'We crowd-sourced a freaking organ': Online mothers' group saves baby's life

Photo: Robin Dutro Bliven
Photo: Robin Dutro Bliven 

Online mothers' groups have a reputation for being the wild wild west full of high drama, competition and judgement. In some cases, however, they can save lives.

Thanks to the crowd-sourcing efforts of one global group, eleven-month-old Callum Rescsanski, received a liver transplant from a single mum he'd never met, 32 year-old  Andrea Alberto.

But Ms Alberto tells Essential Baby that the decision was a "no brainer". After extensive assessment and testing, the mum-of-two from Boston, underwent ten hour surgery last month as a living donor, something she says was "meant to be".

"The standard for liver donation is high," Ms Alberto explains. " My social worker estimated only 10-15 per cent of people who pass the initial health screening are approved to donate. The odds of me being both healthy enough to donate and also a perfect match for Cal were very slim."

But while the decision to donate to a stranger might seem like a huge one to outsiders the single mum was prepared.

"Last year, my son's gym teacher was a living liver donor," she says. "Then a few months before Cal was listed for transplant, one of my best friends started the process to donate her kidney to another friend. I knew Cal was going to be listed before he actually was, so I chatted with both of them about their organ donation experiences." 

The mum-of-two says she didn't realise just how rare living liver donation is. "My friend was one of less than 370 US donors in 2018," she says. "To me it was just normal! Having people in my life like that not only normalised it for me, it also made it easier for me to make the decision with my eyes wide open."

And she's not comfortable being called a hero.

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"Living organ donation is normal people giving up a few weeks of their life (and gaining an awesome scar) to save someone's life,' Ms Alberto says. "It's amazing! And definitely not something only hero types can do!"

The mum has documented her "adventure" on Facebook, sharing that her liver "couldn't have asked for a better home".
"They tell you in donor evaluation that you, the donor, don't "get" anything out of donation," she wrote. "Looking back at these two weeks, I disagree. The outpouring of love and support, the way family, friends, strangers, have come together to make this remarkable event possible has allowed me to experience some of the best stuff the world has to offer."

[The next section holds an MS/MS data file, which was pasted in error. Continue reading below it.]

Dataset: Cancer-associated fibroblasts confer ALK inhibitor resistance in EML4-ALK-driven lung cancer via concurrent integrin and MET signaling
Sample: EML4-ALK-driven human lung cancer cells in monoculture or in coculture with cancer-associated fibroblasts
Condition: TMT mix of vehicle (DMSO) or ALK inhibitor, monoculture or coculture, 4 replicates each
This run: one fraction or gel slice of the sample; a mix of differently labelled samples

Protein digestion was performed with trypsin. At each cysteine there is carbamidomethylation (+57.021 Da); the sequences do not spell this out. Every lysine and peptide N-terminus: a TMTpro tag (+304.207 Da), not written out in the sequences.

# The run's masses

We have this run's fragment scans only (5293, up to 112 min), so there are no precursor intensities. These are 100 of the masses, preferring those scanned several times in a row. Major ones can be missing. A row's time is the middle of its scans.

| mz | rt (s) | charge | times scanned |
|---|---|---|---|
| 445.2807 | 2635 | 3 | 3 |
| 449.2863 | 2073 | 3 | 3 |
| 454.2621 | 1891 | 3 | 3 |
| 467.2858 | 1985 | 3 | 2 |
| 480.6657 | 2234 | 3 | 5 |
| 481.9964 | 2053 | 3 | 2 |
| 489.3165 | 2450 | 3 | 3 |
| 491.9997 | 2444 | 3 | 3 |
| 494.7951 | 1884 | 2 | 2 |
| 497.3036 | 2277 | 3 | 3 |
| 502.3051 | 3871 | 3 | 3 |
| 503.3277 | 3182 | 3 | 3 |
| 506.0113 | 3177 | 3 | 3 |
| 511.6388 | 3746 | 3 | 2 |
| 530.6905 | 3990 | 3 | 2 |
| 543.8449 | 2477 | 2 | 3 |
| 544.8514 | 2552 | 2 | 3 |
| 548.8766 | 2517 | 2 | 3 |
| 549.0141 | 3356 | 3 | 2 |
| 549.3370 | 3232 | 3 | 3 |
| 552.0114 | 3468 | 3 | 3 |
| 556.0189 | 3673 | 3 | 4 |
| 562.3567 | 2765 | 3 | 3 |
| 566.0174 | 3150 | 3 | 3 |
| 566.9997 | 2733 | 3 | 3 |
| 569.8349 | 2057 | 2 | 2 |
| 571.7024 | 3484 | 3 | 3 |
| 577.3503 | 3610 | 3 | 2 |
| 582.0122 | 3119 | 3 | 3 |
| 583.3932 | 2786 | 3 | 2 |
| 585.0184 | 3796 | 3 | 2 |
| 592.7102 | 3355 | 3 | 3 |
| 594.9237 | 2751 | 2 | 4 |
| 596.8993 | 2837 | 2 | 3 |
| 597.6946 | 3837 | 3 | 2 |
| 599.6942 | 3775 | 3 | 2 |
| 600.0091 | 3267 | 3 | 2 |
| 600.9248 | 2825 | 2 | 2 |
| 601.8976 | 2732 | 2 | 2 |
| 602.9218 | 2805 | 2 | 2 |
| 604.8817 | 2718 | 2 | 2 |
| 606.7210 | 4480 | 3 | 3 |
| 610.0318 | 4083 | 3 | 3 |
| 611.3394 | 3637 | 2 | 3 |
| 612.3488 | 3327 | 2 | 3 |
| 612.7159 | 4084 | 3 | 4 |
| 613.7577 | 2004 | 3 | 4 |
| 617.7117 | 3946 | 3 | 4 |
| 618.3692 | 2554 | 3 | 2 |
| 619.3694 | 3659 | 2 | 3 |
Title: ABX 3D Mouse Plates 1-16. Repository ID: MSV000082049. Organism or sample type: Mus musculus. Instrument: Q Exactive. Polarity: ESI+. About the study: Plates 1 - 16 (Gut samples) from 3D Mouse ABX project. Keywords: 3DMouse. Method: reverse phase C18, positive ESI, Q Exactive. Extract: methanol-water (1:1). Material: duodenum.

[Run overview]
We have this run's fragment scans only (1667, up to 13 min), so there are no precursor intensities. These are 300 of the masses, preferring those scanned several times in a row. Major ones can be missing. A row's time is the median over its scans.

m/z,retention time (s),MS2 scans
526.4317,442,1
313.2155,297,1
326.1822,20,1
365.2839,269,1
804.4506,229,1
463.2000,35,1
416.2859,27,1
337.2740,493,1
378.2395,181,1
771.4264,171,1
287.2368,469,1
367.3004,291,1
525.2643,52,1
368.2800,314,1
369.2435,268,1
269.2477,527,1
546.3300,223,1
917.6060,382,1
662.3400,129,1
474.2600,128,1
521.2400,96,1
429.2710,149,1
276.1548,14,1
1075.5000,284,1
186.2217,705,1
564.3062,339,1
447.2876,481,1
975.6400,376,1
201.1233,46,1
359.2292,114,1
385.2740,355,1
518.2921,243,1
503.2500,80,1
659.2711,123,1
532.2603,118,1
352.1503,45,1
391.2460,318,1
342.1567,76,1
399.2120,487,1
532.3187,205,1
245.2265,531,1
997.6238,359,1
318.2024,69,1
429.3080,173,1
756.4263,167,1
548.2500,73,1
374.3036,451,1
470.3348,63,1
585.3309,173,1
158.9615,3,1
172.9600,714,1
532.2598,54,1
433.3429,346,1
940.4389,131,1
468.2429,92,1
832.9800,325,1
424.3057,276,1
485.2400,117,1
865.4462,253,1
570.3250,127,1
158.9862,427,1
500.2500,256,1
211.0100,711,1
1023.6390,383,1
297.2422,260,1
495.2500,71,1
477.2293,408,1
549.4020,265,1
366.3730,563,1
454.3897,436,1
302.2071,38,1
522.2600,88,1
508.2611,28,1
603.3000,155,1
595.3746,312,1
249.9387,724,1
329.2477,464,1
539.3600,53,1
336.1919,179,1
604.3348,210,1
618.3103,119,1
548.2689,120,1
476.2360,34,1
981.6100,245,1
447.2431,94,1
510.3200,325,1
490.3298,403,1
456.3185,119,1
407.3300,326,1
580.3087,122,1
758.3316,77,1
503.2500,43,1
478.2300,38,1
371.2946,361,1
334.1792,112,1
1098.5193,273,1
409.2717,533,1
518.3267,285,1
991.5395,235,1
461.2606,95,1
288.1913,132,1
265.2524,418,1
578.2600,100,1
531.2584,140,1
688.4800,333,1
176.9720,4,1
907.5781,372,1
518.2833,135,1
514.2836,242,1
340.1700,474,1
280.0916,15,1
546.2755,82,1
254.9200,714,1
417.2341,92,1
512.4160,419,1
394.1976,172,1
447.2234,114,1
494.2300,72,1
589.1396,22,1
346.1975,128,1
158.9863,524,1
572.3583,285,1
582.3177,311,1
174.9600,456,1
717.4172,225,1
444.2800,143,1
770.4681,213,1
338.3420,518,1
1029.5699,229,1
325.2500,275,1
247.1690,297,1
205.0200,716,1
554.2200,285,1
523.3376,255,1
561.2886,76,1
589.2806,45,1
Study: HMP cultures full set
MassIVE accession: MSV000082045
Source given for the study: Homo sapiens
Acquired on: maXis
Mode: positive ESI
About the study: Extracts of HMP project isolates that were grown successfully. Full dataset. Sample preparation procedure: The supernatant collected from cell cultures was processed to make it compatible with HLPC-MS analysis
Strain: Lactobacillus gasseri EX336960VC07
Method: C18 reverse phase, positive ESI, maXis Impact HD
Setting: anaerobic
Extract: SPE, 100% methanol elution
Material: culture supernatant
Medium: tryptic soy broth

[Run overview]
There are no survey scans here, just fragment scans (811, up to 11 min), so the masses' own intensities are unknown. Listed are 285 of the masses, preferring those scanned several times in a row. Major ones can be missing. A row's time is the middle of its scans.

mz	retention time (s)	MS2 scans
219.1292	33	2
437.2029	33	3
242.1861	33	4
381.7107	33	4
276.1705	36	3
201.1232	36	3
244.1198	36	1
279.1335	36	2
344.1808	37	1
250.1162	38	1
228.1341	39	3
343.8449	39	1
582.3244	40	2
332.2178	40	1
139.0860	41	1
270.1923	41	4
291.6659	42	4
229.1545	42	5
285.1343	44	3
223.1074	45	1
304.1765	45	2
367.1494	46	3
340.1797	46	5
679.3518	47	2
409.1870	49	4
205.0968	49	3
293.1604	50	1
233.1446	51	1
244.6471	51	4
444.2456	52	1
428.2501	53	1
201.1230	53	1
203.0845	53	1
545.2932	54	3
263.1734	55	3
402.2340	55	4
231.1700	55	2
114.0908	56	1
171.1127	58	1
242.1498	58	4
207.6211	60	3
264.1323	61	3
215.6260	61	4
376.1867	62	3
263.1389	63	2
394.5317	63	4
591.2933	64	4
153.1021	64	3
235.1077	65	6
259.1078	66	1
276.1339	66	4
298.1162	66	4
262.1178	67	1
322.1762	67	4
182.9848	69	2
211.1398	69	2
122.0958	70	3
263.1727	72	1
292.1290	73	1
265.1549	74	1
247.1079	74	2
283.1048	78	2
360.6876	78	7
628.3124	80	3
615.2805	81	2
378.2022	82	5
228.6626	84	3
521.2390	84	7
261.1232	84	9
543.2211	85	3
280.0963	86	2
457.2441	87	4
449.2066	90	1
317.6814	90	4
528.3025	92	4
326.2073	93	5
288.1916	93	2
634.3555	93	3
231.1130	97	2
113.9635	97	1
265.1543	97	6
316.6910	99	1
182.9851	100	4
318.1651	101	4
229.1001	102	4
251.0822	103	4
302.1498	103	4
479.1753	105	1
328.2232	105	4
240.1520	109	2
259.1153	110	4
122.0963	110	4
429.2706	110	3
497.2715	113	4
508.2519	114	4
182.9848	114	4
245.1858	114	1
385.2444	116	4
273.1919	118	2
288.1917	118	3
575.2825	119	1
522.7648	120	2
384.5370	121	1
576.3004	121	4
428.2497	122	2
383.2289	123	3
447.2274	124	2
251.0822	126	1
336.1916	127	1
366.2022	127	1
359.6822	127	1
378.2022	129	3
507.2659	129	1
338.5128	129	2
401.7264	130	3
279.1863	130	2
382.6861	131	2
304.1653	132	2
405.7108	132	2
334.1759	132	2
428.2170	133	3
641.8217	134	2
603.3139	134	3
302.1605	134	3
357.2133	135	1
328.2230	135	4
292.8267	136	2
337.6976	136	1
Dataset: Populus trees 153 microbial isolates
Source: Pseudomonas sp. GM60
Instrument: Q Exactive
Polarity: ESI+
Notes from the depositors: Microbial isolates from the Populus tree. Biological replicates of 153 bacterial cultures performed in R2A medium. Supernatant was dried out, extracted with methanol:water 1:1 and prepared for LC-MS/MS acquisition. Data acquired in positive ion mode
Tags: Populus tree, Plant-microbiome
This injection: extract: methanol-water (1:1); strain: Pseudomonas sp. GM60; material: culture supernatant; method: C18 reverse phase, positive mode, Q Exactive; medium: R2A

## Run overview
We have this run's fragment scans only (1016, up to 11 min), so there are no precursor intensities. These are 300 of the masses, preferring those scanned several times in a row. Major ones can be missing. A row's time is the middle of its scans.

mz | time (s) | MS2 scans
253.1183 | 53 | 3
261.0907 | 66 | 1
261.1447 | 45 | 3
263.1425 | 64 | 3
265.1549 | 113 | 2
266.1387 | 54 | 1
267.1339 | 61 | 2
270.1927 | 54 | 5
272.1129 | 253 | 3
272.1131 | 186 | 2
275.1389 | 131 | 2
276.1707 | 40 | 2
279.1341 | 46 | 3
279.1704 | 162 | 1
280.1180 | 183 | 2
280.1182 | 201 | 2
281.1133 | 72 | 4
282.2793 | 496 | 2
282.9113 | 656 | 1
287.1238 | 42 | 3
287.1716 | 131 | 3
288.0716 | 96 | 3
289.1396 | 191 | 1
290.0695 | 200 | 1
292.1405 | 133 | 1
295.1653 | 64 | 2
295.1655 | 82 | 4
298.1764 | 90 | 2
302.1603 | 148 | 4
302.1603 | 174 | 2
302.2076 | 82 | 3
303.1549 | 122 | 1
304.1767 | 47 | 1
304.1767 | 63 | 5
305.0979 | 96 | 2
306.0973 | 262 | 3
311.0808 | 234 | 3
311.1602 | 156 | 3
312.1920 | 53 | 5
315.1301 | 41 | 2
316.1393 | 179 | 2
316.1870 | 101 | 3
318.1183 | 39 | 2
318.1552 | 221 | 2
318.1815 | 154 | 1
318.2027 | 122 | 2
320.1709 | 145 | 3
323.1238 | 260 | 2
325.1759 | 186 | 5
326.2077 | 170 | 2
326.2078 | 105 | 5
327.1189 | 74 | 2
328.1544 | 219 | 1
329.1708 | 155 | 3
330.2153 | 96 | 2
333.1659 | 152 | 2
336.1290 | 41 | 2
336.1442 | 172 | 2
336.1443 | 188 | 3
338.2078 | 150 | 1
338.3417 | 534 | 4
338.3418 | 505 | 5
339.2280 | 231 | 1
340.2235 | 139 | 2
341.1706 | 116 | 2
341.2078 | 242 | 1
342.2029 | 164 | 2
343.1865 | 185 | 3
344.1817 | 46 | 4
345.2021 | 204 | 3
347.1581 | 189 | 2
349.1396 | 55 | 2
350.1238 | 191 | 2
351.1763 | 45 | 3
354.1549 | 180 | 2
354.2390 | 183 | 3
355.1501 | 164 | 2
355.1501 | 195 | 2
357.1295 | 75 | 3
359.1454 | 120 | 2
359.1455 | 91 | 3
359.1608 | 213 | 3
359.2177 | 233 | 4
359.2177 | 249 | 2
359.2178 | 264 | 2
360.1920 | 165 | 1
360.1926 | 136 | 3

But most importantly, she says, "There's my sweet guy Cal."
"[My liver] is going to go to Kindergarten and learn to drive a car. It will get to eat lots of birthday cake and play sports and go to the prom. How lucky is that liver? And honestly, it has never looked cuter."
 
Baby Cal and Ms Alberto's now life-long connection is all thanks to an online mothers' group where "there's no such thing as other people's babies".
In a post to Facebook, mum Robin Dutro Bliven of North Carolina, shared the incredible story behind the group of women supporting one another through the highs and lows of motherhood - and of life.
 "People can say a lot of things about mum's groups on the internet. Here's what I can tell you about mine ...When this little sack of sugar, Cal, needed a LIVER from a live donor in order to survive, over 100 mums from my group called to be screened as potential donors."

Describing Ms Alberto as a "beautiful hero mum", she continues, "Tomorrow this sweet baby will head to a 10 hour surgery to receive a liver from a mummy he'd never met except through Facebook..

"You can talk smack about mum groups on Facebook all you want ... but don't talk smack about mine, because we crowd sourced a freaking organ."

Ms Bliven told Essential Baby that their now life-saving mothers' group was formed back in 2011 over a very common dilemma - a bub not taking a bottle.

"[The creator] was desperate for ideas of how to help make the transition from breastfeeding to bottle. So she turned to the collective mind of mums she knew on Facebook. Her friends added their friends and so on until we now have around 900 members worldwide."

Initially invited to join the group in 2013, Ms Bliven said her first response was "no thanks! Mum groups are nothing but drama and bickering!"

But her friend ignored her and added her anyway. "Nobody has ever done me a bigger favour," she says adding that they've supported members through job loss, death and children facing serious illness.

And, after being a "quiet contributor" last summer, it was Ms Bliven's turn to receive support. "My daughter Bailey who was nine was taken to the ER with severe abdominal pain. What I thought was possibly appendicitis turned out to be a tumour." 

She told no one but her group.

"I'm a single mum living in a town where I have no family anywhere close. My mum friends came. They arranged childcare for my younger child. They came and sat with me during surgery. They cleaned. They cooked. There were my absolute rock.

"As women we get a bad rap for not being supportive ...And trust me that our group has its moments of drama like any family does ... We just choose to lift each other up and know that truly there's no such thing as someone else's baby. They're all ours. When Beth came needing help for Cal, we all answered that call because that's our baby too."

Ms Bliven notes that while some groups may be filled with drama and gossip, "mine is filled with love, support, and organs".

"It's the grandest gesture we've had and it deserved to be highlighted," she says. "I think there's lots of groups out there where the good is happening ...We all need each other in this journey and I'm so glad I have my little corner of the world where I know I'm not alone.